UPDATE 1-U.S. House votes to kill main Obama foreclosure aid

* Republicans lead charge to kill foreclosure assistance

* Senate not expected to OK; White House has veto threat

* Banks, gov’t separately meeting on foreclosure abuses
(Adds detail, background, byline)

By Corbett B. Daly

WASHINGTON, March 29 (Reuters) – The U.S. House of
Representatives on Tuesday voted to kill President Barack
Obama’s signature program to help struggling homeowners avoid
foreclosure.

A bill to terminate the program was approved on a 252-170
vote. But the bill is unlikely to clear the Senate.

It was the last in series of four measures brought forward
by newly empowered House Republicans to end government
assistance for homeowners hurt by the housing crisis. For a
Factbox on all four programs, see [ID:nN16284838]

Republicans argued the foreclosure prevention plan, known
as the Home Affordable Modification Program, is ineffective and
not worthy of taxpayer support amid soaring budget deficits.
The vote broke largely along party lines.

The program, which offers incentives for lenders to modify
loans, was launched to great fanfare in the spring of 2009. The
Obama administration had hoped it would permanently lower
mortgage payments for 3 million to 4 million homeowners.

But fewer than 600,000 borrowers have received permanent
loan modifications, and the program has been widely criticized
as ineffective from critics on both the left and the right.

“The HAMP program is a failure,” said Representative
Patrick McHenry, the North Carolina Republican who sponsored
the bill. “If we can’t eliminate this failed program, what
program can we eliminate?”

Analysts see the votes as an effort by Republicans, who
last seized control of the House in an election in November
with an anti-bailout, anti-spending message, to score points
with their political base.

The White House has already threatened to veto the measure.
However, it is unlikely to come to that since Democrats, who
retained control of the Senate, largely opposed the measure.
Both the House and Senate would have to approve the bill for it
to reach the president’s desk.

About $30 billion has been set aside for the program from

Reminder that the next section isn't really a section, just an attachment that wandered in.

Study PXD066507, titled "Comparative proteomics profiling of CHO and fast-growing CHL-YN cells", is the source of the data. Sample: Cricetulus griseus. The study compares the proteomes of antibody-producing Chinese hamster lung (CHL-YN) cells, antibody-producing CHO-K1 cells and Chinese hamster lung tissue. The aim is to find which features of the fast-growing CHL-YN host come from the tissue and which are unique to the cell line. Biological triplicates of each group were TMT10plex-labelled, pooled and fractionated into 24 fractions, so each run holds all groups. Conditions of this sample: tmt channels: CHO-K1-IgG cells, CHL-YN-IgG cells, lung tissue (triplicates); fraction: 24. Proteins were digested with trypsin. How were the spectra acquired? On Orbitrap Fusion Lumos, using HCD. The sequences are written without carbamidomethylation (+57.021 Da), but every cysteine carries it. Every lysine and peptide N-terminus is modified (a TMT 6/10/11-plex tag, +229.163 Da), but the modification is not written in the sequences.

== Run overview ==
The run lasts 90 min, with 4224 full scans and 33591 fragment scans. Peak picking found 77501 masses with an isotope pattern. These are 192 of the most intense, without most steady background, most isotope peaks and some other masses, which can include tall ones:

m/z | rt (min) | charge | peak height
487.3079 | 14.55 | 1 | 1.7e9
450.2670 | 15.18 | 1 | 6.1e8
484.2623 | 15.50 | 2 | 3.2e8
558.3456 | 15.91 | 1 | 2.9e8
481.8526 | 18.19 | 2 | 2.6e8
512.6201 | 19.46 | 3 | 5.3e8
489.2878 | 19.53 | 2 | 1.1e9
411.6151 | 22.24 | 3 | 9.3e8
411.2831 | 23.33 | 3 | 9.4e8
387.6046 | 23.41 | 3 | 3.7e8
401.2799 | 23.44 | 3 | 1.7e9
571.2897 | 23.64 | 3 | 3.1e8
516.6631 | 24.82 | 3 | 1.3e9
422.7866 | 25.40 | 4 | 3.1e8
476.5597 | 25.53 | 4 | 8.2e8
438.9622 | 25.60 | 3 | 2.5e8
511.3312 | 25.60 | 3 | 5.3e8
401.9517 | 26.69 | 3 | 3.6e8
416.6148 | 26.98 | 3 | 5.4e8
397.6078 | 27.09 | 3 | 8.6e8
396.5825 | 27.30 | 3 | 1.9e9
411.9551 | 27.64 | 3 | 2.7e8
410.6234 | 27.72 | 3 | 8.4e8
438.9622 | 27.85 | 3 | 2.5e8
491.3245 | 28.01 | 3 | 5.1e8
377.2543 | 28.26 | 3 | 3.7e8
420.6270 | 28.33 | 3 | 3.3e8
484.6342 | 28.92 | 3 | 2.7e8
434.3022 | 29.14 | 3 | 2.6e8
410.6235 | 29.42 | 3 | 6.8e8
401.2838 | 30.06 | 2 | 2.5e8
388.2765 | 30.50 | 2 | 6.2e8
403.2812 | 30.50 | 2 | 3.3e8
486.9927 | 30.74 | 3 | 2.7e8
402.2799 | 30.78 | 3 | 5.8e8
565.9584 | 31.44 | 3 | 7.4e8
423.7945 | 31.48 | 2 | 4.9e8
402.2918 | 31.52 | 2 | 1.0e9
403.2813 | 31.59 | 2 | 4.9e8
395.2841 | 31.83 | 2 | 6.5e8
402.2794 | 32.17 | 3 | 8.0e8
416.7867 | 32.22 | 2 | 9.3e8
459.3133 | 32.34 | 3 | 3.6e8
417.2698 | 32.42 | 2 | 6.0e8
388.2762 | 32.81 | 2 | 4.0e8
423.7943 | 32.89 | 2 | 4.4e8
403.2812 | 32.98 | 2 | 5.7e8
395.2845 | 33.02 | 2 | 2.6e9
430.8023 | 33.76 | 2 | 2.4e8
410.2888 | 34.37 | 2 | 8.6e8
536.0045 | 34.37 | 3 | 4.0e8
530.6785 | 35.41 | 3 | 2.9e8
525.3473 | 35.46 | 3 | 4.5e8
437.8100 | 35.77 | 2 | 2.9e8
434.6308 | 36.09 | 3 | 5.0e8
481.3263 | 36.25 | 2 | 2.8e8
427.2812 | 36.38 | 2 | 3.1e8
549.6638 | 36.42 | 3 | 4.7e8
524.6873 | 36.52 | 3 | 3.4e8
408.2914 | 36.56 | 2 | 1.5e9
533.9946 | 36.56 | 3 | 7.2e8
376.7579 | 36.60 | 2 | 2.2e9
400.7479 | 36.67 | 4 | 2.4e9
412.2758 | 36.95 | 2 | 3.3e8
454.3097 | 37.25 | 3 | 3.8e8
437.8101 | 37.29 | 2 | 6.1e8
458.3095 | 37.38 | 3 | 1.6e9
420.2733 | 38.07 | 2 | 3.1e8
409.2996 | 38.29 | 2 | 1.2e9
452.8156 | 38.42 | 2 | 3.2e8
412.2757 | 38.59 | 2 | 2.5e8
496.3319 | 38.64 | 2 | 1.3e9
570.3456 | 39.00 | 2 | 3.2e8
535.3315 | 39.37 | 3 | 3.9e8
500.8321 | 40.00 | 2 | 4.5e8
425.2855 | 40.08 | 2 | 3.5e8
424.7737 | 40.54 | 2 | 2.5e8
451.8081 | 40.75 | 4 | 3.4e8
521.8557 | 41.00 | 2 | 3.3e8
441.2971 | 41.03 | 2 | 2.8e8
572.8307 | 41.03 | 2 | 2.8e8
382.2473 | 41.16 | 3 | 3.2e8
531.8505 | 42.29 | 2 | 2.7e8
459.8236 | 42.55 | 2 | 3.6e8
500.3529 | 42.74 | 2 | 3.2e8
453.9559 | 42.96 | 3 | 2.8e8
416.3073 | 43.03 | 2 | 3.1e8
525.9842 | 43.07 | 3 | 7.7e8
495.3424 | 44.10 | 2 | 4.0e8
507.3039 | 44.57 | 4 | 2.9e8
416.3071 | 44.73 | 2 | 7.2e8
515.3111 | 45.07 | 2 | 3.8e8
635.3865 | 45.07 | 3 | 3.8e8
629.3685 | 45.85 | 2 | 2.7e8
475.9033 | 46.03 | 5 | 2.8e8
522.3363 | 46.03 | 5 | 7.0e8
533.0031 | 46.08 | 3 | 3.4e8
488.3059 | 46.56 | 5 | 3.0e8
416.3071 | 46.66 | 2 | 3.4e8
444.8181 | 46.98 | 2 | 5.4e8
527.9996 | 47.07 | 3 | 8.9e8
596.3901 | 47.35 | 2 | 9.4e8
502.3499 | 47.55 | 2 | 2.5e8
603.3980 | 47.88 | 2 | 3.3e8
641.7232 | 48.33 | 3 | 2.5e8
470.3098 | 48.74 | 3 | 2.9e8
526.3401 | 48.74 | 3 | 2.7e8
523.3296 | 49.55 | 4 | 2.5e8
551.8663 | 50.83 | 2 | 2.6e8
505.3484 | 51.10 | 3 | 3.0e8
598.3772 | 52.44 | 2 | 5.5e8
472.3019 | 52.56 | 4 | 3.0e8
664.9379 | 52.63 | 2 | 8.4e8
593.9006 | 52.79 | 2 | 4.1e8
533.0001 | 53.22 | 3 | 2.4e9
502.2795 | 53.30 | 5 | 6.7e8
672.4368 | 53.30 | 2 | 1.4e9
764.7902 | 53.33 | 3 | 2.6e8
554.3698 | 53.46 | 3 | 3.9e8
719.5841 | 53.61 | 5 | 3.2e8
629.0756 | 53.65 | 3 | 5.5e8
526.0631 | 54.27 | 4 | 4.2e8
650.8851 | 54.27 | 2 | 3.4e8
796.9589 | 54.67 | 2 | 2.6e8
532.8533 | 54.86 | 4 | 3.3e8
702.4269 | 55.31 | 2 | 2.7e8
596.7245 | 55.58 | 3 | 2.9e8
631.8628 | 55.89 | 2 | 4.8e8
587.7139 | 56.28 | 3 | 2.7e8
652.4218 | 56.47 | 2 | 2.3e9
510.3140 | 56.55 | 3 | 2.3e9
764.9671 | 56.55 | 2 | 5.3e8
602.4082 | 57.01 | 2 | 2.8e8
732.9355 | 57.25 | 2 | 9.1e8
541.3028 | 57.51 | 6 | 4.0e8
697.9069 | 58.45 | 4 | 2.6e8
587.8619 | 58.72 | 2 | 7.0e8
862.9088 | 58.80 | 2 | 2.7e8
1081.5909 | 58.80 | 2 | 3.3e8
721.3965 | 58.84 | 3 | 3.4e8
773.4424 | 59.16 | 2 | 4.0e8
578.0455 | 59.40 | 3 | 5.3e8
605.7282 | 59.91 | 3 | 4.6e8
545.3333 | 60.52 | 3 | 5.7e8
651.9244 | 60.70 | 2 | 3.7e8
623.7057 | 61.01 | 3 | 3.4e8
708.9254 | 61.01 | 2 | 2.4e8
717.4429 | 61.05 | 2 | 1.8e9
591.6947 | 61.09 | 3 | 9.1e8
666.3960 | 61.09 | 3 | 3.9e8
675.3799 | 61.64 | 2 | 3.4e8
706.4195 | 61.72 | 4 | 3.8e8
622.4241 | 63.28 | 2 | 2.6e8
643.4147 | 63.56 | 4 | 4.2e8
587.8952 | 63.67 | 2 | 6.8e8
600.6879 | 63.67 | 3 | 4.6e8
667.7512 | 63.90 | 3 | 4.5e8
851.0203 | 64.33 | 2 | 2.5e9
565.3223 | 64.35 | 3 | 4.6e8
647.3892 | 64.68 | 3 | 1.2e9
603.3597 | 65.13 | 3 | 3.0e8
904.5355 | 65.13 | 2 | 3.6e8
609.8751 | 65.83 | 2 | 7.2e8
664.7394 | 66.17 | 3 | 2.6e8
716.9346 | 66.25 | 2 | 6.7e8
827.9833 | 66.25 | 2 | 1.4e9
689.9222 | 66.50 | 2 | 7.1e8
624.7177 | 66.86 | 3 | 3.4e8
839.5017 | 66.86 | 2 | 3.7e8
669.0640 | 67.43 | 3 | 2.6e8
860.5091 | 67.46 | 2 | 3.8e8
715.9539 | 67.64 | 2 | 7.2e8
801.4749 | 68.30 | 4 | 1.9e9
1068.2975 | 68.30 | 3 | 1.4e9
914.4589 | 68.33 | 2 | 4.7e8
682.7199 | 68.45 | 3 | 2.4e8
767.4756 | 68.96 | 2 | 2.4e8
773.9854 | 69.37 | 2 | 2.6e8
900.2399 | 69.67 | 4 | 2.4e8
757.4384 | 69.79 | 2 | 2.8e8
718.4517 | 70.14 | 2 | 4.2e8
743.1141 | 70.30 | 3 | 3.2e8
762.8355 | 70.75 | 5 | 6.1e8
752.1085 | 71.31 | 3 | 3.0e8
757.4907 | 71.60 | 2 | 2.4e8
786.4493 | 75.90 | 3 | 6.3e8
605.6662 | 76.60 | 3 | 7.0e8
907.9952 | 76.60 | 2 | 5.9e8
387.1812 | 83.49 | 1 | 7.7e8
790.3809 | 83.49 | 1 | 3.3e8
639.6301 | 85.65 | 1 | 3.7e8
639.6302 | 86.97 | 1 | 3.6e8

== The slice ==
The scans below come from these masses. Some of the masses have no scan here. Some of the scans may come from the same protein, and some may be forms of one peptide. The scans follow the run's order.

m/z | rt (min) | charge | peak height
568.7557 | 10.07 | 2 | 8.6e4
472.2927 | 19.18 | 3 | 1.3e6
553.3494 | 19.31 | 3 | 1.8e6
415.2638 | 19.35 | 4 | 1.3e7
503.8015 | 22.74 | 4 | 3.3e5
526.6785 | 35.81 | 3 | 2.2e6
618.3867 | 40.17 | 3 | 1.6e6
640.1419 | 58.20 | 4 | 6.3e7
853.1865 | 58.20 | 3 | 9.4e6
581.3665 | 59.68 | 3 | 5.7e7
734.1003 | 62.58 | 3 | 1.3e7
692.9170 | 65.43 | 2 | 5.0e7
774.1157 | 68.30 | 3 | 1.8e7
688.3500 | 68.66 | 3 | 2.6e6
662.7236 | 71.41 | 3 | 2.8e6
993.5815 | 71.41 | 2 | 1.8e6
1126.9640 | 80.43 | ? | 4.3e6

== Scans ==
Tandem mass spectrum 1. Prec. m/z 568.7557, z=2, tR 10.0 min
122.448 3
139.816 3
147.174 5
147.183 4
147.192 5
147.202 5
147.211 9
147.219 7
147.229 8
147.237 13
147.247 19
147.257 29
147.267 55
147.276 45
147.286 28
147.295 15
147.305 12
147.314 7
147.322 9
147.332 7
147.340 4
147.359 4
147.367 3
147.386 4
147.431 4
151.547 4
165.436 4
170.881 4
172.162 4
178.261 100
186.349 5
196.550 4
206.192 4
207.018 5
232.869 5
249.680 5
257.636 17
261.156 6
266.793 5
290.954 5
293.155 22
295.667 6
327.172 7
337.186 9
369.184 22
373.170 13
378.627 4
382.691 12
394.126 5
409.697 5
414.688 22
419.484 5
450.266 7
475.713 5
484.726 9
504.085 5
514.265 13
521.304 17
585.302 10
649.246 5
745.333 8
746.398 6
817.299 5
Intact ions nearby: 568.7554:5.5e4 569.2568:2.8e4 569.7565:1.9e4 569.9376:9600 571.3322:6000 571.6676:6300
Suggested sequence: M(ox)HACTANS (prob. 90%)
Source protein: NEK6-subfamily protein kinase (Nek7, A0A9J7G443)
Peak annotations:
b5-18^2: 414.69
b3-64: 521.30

the government’s $700 billion financial rescue fund, but only
about $1 billion of that has been spent so far.

Democrats argued the program should be fixed, not killed.

“The absence of any program leaves people worse off,” said
Representative Barney Frank, the top Democrat on the House
Financial Services Committee.

Even as the Obama administration argues for keeping HAMP in
place, it is pressing forward on a separate track that could
result in much larger aid for struggling homeowners.

Big U.S. banks are meeting with federal officials and state
attorneys general at the Justice Department on Wednesday as
they negotiate what could turn into a multi-billion dollar
settlement over alleged abuses by the companies that collect
mortgage payments.

The banks and authorities are expected to discuss a
settlement proposal that the state officials sent out earlier
this month, which called on banks to treat borrowers better and
to reduce loan balances for some struggling homeowners.

A group of 50 state attorneys general and about a dozen
federal agencies are probing bank mortgage practices that came
to light last year, including the use of “robo-signers” to sign
hundreds of unread foreclosure documents a day.

On March 3, state attorneys general leading the probe sent
banks the outline of a proposed settlement endorsed by some
federal agencies, including the Justice Department, the Housing
and Urban Development Department and Treasury staff setting up
the Consumer Financial Protection Bureau.

The banks that received the proposal and that will have
representatives at Wednesday’s meeting are Bank of America Corp
(BAC.N: Quote, Profile, Research), JPMorgan Chase & Co (JPM.N: Quote, Profile, Research), Citigroup Inc (C.N: Quote, Profile, Research),
Wells Fargo & Co (WFC.N: Quote, Profile, Research) and Ally Financial, according to
sources briefed on the meeting.
(Additional reporting by Dave Clarke; Editing by Carol
Bishopric)

UPDATE 1-U.S. House votes to kill main Obama foreclosure aid